Study after study has shown that cities prioritize development that lets visitors and residents walk, bicycle, or take public transit to get around, people are healthier and have far less negative impact on the environment. Now, a new study by TransForm entitled Windfall for All demonstrates another benefit to developing livable communities: people who do not use cars to get around spend far less money on transportation than people who do. Citing AAA estimates, the report shows that, on average, it costs $8,097 per year to own, maintain, register, insure, and fuel a vehicle. In all, individuals in the Bay Area spend $34 billion on private transportation, most of which on owning and operating cars.
Especially in current tough economic conditions, finding ways to cut costs is critical, and that includes money spent on transportation. Yet many Bay Area towns and cities have prioritized development that not only encourages auto use, but precludes other ways to travel. As the study asserts, people can only move away from expensive auto use toward more affordable transportation means if cities give them the means to do so by putting housing near transit, ensuring pedestrians and bicyclists can get around safely, and investing in pleasant places that are nicer to be in than to drive past.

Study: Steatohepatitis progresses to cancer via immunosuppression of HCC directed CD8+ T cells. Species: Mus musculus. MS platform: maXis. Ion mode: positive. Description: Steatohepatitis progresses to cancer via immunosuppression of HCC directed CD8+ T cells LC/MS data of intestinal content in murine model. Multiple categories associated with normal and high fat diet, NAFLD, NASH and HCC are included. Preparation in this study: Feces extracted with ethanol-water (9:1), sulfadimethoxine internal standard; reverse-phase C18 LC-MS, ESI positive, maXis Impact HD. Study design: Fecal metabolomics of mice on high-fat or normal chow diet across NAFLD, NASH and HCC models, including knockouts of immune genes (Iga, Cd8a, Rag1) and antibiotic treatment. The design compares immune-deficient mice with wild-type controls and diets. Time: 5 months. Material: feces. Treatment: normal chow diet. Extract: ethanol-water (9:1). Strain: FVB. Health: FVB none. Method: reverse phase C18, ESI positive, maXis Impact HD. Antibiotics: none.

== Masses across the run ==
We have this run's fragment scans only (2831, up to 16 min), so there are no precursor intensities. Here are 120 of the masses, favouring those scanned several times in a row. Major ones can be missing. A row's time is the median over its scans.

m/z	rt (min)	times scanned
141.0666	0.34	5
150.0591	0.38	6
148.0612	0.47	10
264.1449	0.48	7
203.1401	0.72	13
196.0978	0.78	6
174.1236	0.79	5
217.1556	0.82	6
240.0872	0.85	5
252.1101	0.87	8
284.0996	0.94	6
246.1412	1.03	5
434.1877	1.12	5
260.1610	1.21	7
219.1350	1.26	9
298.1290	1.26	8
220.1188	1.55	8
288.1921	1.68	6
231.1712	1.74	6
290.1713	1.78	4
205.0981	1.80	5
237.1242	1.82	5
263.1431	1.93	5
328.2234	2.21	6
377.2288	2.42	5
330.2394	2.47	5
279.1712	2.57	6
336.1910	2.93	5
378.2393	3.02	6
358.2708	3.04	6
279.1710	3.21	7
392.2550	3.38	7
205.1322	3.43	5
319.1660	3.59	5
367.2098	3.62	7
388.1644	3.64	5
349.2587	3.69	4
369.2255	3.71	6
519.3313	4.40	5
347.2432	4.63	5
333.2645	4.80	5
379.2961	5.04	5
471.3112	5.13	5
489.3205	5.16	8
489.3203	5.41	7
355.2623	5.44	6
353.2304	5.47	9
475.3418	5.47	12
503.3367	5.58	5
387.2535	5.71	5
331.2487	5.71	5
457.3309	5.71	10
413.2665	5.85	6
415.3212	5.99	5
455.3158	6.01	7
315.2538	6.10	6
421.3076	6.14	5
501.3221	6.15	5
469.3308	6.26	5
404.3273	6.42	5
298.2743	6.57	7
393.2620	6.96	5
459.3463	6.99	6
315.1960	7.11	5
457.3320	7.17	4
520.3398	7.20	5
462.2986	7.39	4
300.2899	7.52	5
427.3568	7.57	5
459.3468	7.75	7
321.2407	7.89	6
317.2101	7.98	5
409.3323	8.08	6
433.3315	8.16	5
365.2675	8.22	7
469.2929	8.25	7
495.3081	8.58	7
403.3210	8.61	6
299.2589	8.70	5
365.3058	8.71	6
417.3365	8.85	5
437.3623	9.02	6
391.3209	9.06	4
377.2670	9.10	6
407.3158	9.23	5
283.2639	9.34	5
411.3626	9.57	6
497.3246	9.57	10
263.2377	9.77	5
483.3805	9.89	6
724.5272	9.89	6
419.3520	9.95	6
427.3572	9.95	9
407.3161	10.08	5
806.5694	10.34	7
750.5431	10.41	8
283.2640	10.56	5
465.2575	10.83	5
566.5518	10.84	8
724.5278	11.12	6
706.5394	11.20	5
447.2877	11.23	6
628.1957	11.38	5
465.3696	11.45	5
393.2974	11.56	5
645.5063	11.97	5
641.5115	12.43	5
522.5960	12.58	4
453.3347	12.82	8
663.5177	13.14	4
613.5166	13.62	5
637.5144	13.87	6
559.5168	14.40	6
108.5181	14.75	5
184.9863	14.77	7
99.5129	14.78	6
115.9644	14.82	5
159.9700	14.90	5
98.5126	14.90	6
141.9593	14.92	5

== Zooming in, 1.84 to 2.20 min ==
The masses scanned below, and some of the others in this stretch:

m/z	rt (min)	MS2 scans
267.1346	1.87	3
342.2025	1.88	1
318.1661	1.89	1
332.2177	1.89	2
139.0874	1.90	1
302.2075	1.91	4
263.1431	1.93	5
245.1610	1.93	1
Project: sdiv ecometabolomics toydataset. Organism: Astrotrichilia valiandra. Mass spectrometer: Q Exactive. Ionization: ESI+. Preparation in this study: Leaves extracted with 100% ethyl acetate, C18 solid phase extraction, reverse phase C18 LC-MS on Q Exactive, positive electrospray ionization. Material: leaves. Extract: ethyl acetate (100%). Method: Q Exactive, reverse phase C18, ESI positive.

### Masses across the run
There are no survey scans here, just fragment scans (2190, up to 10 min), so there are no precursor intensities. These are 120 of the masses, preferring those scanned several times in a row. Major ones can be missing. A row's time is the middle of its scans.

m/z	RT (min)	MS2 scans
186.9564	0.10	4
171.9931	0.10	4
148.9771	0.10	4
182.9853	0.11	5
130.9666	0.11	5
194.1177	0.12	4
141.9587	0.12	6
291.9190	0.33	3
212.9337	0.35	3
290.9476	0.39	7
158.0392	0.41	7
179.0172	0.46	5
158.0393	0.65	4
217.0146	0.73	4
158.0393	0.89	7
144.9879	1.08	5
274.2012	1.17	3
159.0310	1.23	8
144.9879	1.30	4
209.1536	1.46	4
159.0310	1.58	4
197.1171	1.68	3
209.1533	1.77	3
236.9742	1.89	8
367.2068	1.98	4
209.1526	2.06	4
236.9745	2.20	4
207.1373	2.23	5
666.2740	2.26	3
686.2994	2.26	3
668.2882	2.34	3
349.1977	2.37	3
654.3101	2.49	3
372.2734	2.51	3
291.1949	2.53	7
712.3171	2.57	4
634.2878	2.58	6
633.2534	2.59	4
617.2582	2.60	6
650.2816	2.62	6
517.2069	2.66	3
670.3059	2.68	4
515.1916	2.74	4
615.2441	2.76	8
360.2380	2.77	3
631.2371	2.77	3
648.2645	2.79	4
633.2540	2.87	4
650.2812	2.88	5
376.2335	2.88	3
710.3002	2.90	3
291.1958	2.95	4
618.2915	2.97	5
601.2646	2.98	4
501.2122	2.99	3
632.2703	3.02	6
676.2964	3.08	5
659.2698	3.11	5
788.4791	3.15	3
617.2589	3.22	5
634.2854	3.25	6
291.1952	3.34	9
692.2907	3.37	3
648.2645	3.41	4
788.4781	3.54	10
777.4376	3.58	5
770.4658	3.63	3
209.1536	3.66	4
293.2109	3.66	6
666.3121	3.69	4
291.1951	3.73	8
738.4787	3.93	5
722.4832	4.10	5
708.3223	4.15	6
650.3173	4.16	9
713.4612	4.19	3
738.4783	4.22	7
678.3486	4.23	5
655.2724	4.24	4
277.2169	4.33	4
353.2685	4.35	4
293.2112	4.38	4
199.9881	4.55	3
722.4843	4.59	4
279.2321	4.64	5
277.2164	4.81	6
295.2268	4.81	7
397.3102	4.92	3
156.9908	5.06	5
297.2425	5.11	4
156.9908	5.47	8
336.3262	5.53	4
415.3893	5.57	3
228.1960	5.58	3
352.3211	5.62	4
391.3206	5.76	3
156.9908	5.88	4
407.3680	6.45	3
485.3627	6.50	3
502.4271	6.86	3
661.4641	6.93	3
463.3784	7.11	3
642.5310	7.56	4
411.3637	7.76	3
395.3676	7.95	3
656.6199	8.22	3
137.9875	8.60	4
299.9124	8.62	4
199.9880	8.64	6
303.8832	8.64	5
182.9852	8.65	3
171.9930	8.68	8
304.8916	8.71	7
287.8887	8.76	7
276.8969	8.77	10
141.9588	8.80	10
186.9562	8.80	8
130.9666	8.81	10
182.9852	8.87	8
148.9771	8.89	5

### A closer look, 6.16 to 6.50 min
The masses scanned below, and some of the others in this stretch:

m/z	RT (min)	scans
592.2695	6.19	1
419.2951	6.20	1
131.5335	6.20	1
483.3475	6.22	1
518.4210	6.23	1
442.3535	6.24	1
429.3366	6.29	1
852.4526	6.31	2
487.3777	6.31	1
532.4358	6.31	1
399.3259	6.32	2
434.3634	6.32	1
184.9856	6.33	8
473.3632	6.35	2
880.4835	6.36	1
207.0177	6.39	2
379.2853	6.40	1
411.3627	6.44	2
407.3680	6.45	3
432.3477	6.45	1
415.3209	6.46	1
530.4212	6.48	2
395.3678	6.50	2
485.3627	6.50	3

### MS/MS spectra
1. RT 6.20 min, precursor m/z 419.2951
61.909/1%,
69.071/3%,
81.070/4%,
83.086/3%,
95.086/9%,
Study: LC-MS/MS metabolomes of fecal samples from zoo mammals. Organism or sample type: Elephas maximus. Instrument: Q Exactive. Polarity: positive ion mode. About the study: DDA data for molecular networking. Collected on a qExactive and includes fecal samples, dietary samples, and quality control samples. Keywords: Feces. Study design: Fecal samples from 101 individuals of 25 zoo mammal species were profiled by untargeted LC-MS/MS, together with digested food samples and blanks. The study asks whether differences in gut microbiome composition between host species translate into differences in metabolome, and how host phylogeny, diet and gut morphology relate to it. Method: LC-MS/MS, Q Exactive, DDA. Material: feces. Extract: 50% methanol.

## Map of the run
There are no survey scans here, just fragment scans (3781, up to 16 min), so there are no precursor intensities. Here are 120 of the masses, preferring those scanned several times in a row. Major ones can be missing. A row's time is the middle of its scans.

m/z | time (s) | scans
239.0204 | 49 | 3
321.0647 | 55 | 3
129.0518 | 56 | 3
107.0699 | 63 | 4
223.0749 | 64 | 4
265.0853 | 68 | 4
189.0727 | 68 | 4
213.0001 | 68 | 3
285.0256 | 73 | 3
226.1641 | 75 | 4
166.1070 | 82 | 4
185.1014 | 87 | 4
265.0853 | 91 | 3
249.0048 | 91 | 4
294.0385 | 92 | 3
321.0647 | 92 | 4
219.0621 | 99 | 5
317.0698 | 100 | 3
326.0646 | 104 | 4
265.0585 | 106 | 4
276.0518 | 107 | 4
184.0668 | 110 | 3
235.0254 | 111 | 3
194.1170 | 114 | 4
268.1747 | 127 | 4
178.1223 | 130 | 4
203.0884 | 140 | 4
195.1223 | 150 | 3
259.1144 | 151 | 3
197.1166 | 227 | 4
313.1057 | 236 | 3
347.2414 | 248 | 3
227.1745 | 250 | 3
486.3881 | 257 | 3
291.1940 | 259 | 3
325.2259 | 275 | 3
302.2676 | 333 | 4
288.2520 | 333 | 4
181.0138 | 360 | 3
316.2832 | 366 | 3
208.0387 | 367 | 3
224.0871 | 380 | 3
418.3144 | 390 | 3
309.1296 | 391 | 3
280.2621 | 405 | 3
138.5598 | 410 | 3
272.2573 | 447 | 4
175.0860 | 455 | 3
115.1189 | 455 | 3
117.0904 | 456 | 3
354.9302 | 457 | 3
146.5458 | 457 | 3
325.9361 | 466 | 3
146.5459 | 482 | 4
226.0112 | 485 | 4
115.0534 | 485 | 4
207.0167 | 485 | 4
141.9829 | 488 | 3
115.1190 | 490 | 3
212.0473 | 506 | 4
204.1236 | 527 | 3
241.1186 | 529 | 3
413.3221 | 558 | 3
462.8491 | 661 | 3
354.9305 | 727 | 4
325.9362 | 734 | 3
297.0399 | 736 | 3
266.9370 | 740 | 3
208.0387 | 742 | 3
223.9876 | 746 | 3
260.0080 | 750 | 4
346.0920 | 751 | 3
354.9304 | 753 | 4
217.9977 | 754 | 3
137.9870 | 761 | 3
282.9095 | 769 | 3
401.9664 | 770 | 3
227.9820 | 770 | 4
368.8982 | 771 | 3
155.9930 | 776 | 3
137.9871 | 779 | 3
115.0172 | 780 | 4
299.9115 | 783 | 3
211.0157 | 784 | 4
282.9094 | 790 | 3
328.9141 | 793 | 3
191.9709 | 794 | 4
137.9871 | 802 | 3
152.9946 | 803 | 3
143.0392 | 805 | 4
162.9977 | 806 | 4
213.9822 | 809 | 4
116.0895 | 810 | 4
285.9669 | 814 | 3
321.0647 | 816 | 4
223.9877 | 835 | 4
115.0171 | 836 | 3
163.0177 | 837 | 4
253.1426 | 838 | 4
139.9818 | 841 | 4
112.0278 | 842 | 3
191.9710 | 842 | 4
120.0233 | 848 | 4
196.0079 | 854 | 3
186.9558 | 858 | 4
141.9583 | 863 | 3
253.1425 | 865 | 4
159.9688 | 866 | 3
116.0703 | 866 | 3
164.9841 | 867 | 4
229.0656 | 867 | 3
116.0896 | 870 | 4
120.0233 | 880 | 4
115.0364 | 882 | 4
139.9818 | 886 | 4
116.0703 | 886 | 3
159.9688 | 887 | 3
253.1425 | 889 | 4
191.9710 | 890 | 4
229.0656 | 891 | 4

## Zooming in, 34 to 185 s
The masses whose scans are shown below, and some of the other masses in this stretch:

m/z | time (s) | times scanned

- November 16, 2009BY LAURA TAM, SUSTAINABLE DEVELOPMENT POLICY DIRECTOR
This Wednesday, join the Alaska Conservation Foundation for an evening with National Geographic photographer James Balog. Mr. Balog, an award wininng photographer for over 25 years, will share his groundbreaking work to capture the reality of climate change by photographing the world’s shrinking glaciers. Through time-lapse footage, Mr. Balog will share his efforts to design equipment, underwrite, and produce one of the world’s most convincing records of climate change. For more information (and stunning photographs), visit www.extremeicesurvey.org. Half of the U.S. coal reserves, by the way, lie in Alaska—making it a very important front line for stopping global climate change.
Event details: Wed, Nov. 18, Fort Mason Officer's Club, 1 Fort Mason, San Francisco